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Shrikant R. Bharadwaj, T. Rowan Candy; Cues for the control of ocular accommodation and vergence during postnatal human development. Journal of Vision 2008;8(16):14. doi: https://doi.org/10.1167/8.16.14.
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© ARVO (1962-2015); The Authors (2016-present)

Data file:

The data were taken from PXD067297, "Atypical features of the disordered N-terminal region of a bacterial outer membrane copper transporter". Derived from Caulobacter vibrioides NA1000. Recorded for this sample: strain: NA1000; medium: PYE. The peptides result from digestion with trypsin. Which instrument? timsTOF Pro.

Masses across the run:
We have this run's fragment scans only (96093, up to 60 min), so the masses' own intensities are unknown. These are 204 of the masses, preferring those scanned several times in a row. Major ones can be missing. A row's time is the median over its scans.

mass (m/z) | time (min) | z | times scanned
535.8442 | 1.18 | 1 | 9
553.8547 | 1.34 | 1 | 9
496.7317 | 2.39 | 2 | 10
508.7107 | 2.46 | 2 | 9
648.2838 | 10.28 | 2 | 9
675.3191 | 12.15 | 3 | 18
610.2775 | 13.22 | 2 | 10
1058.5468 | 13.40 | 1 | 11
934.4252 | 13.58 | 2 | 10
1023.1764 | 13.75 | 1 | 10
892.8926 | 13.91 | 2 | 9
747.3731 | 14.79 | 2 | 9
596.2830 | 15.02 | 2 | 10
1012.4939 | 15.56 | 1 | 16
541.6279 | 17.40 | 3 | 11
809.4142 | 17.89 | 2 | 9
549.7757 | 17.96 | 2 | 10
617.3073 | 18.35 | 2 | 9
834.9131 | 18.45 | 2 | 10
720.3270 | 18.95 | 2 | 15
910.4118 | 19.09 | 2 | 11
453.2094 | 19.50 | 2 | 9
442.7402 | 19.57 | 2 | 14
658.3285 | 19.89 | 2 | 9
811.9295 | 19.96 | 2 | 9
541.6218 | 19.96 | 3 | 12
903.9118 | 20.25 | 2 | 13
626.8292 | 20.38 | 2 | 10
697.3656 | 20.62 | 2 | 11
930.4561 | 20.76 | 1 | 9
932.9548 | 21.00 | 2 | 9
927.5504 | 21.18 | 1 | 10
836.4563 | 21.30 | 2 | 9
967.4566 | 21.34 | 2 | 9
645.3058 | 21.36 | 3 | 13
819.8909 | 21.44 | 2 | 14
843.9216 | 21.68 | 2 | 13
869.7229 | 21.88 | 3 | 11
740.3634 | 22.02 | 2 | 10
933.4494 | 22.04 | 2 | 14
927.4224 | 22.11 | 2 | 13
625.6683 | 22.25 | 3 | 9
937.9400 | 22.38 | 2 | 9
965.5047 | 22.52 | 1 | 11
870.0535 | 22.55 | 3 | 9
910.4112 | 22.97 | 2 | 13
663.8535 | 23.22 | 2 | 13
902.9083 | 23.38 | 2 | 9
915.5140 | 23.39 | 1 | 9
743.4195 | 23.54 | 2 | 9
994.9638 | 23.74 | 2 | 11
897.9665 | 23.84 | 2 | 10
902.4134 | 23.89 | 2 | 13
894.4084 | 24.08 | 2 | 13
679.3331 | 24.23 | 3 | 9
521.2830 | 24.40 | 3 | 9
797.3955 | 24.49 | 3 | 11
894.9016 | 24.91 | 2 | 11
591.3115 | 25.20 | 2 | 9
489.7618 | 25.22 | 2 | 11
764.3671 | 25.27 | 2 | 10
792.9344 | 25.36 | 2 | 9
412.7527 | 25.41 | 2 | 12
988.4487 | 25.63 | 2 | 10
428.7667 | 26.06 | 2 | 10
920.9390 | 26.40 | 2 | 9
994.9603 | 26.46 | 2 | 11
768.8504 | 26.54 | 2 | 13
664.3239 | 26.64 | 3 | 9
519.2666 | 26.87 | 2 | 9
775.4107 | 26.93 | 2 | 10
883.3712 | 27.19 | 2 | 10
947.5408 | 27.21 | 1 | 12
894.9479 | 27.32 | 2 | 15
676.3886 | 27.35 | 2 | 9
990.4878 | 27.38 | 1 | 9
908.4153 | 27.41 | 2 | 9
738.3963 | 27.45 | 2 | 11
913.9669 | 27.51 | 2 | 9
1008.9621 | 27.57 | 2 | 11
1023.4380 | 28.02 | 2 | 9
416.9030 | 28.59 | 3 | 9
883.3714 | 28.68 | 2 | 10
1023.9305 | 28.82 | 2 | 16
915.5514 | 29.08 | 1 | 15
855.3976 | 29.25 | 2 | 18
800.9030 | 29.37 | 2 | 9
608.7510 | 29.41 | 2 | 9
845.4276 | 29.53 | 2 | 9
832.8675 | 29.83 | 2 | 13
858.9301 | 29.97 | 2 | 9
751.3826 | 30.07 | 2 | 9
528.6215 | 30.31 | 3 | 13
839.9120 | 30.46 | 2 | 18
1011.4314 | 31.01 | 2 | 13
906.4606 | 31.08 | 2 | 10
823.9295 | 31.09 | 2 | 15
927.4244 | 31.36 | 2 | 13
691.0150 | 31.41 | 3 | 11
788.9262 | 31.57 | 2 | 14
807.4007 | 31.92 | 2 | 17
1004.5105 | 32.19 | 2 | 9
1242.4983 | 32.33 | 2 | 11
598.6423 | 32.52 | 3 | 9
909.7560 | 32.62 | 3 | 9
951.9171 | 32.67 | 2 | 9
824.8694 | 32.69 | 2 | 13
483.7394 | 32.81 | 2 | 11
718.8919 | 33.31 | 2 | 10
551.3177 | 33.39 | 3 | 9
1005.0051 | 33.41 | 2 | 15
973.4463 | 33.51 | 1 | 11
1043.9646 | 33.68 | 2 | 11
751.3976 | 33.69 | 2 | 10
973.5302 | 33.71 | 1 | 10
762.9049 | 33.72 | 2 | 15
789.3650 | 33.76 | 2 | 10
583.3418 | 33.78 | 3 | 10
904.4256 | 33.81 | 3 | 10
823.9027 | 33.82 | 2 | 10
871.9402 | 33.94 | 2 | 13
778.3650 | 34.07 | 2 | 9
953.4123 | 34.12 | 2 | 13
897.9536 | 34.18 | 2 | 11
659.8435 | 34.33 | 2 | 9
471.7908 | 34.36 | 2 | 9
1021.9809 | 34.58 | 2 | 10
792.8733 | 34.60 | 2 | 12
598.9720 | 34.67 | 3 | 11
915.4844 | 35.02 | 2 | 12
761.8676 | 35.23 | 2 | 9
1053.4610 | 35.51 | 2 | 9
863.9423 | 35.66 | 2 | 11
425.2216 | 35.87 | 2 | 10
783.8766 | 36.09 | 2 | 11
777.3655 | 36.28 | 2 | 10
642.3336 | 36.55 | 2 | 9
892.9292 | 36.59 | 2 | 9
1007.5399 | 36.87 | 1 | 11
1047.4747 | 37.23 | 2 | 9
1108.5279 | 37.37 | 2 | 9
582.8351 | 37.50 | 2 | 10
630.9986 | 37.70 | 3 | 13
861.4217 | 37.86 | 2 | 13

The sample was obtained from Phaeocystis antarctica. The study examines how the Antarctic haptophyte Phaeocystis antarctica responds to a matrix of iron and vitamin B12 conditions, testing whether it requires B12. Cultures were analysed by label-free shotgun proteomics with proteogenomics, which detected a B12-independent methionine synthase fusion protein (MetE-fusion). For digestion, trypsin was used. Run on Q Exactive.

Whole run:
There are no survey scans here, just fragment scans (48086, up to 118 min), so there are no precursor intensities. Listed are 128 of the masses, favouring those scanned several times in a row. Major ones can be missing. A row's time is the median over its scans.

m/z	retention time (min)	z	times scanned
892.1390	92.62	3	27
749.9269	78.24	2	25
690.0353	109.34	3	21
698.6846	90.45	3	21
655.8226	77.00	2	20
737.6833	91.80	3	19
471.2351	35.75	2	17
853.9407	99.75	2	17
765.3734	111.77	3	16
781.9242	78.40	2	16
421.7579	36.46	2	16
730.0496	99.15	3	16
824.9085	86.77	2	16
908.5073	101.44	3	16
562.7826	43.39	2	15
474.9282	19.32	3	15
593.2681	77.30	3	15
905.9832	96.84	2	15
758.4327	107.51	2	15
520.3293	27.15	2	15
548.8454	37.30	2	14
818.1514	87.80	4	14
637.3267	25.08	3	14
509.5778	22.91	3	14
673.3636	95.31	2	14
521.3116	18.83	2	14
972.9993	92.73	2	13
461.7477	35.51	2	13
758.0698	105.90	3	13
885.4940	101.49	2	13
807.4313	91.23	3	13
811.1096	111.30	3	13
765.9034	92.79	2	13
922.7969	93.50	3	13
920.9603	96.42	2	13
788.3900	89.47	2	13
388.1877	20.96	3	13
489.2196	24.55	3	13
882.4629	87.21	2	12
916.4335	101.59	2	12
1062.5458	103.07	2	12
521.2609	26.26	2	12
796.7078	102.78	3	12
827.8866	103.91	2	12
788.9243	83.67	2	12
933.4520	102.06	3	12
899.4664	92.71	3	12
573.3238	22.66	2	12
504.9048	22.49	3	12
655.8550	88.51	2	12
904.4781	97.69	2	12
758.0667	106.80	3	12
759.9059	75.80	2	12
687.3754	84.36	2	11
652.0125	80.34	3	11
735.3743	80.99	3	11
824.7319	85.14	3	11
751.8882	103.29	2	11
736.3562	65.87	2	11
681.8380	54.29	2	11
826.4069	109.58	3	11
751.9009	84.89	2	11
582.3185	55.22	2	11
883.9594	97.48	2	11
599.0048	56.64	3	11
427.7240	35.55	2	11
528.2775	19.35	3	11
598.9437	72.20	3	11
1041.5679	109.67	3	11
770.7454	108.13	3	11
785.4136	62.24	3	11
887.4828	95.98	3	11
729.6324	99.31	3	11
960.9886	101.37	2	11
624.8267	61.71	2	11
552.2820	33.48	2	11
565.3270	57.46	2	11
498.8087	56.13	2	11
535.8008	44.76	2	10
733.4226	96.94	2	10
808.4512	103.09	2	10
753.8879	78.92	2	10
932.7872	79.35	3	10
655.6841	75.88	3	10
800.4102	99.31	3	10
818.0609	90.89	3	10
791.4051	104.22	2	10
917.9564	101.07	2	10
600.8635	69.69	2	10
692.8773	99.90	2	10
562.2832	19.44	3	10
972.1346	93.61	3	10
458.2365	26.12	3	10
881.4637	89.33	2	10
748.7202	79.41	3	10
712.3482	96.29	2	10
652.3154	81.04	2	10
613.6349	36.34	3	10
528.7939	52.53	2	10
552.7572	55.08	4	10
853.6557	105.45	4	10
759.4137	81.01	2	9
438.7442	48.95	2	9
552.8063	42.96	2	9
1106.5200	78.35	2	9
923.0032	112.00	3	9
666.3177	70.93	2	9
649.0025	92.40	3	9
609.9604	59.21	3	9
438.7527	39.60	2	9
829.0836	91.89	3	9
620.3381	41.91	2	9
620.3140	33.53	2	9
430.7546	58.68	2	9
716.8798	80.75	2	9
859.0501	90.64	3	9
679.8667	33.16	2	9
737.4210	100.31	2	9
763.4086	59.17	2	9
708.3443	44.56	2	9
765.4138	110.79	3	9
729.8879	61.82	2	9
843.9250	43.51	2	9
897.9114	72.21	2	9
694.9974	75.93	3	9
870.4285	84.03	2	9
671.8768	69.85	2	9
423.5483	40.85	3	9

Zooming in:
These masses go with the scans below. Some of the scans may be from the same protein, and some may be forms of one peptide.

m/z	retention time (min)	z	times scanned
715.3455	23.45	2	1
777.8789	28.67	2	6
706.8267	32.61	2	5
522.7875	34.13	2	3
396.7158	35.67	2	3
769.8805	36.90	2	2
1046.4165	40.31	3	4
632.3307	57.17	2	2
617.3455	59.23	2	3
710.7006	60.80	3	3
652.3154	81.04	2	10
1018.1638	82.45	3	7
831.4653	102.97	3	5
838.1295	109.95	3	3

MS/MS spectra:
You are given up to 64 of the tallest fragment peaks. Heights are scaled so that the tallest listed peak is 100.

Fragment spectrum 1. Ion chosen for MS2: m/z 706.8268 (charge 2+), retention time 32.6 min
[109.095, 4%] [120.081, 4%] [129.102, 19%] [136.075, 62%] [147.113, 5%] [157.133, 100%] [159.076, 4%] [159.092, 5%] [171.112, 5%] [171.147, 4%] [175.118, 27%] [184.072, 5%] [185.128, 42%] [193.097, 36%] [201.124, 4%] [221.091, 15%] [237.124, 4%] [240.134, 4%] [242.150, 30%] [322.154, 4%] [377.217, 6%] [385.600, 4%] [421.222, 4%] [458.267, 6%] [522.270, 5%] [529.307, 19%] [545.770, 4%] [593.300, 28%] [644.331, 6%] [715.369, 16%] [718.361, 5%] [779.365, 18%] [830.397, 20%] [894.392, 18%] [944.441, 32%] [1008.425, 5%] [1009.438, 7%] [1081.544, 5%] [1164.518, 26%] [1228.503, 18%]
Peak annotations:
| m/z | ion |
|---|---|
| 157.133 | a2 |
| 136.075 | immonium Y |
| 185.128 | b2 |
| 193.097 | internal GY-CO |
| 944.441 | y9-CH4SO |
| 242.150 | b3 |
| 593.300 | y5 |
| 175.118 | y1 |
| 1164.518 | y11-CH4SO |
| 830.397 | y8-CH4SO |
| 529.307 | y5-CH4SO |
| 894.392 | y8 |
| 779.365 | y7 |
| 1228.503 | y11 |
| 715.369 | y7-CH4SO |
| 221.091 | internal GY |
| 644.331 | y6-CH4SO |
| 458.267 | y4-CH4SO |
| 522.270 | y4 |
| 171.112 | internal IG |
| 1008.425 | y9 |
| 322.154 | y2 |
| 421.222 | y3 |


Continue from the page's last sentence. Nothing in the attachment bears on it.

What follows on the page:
Accommodation and vergence help maintain single and focused visual experience while an object moves in depth. The relative importance of retinal blur and disparity, the primary sensory cues to accommodation and vergence, is largely unknown during development; a period when growth of the eye and head necessitate continual recalibration of egocentric space. Here we measured the developmental importance of retinal disparity in 192 typically developing subjects (1.9 months to 46 years). Subjects viewed high-contrast cartoon targets with naturalistic spatial frequency spectra while their accommodation and vergence responses were measured from both eyes using a PowerRefractor. Accommodative gain was reduced during monocular viewing relative to full binocular viewing, even though the fixating eye generated comparable tracking eye movements in the two conditions. This result was consistent across three forms of monocular occlusion. The accommodative gain was lowest in infants and only reached adult levels by 7 to 10 years of age. As expected, the gain of vergence was also reduced in monocular conditions. When 4- to 6-year-old children read 20/40-sized letters, their monocular accommodative gain reached adult-like levels. In summary, binocular viewing appears necessary under naturalistic viewing conditions to generate full accommodation and vergence responses in typically developing humans.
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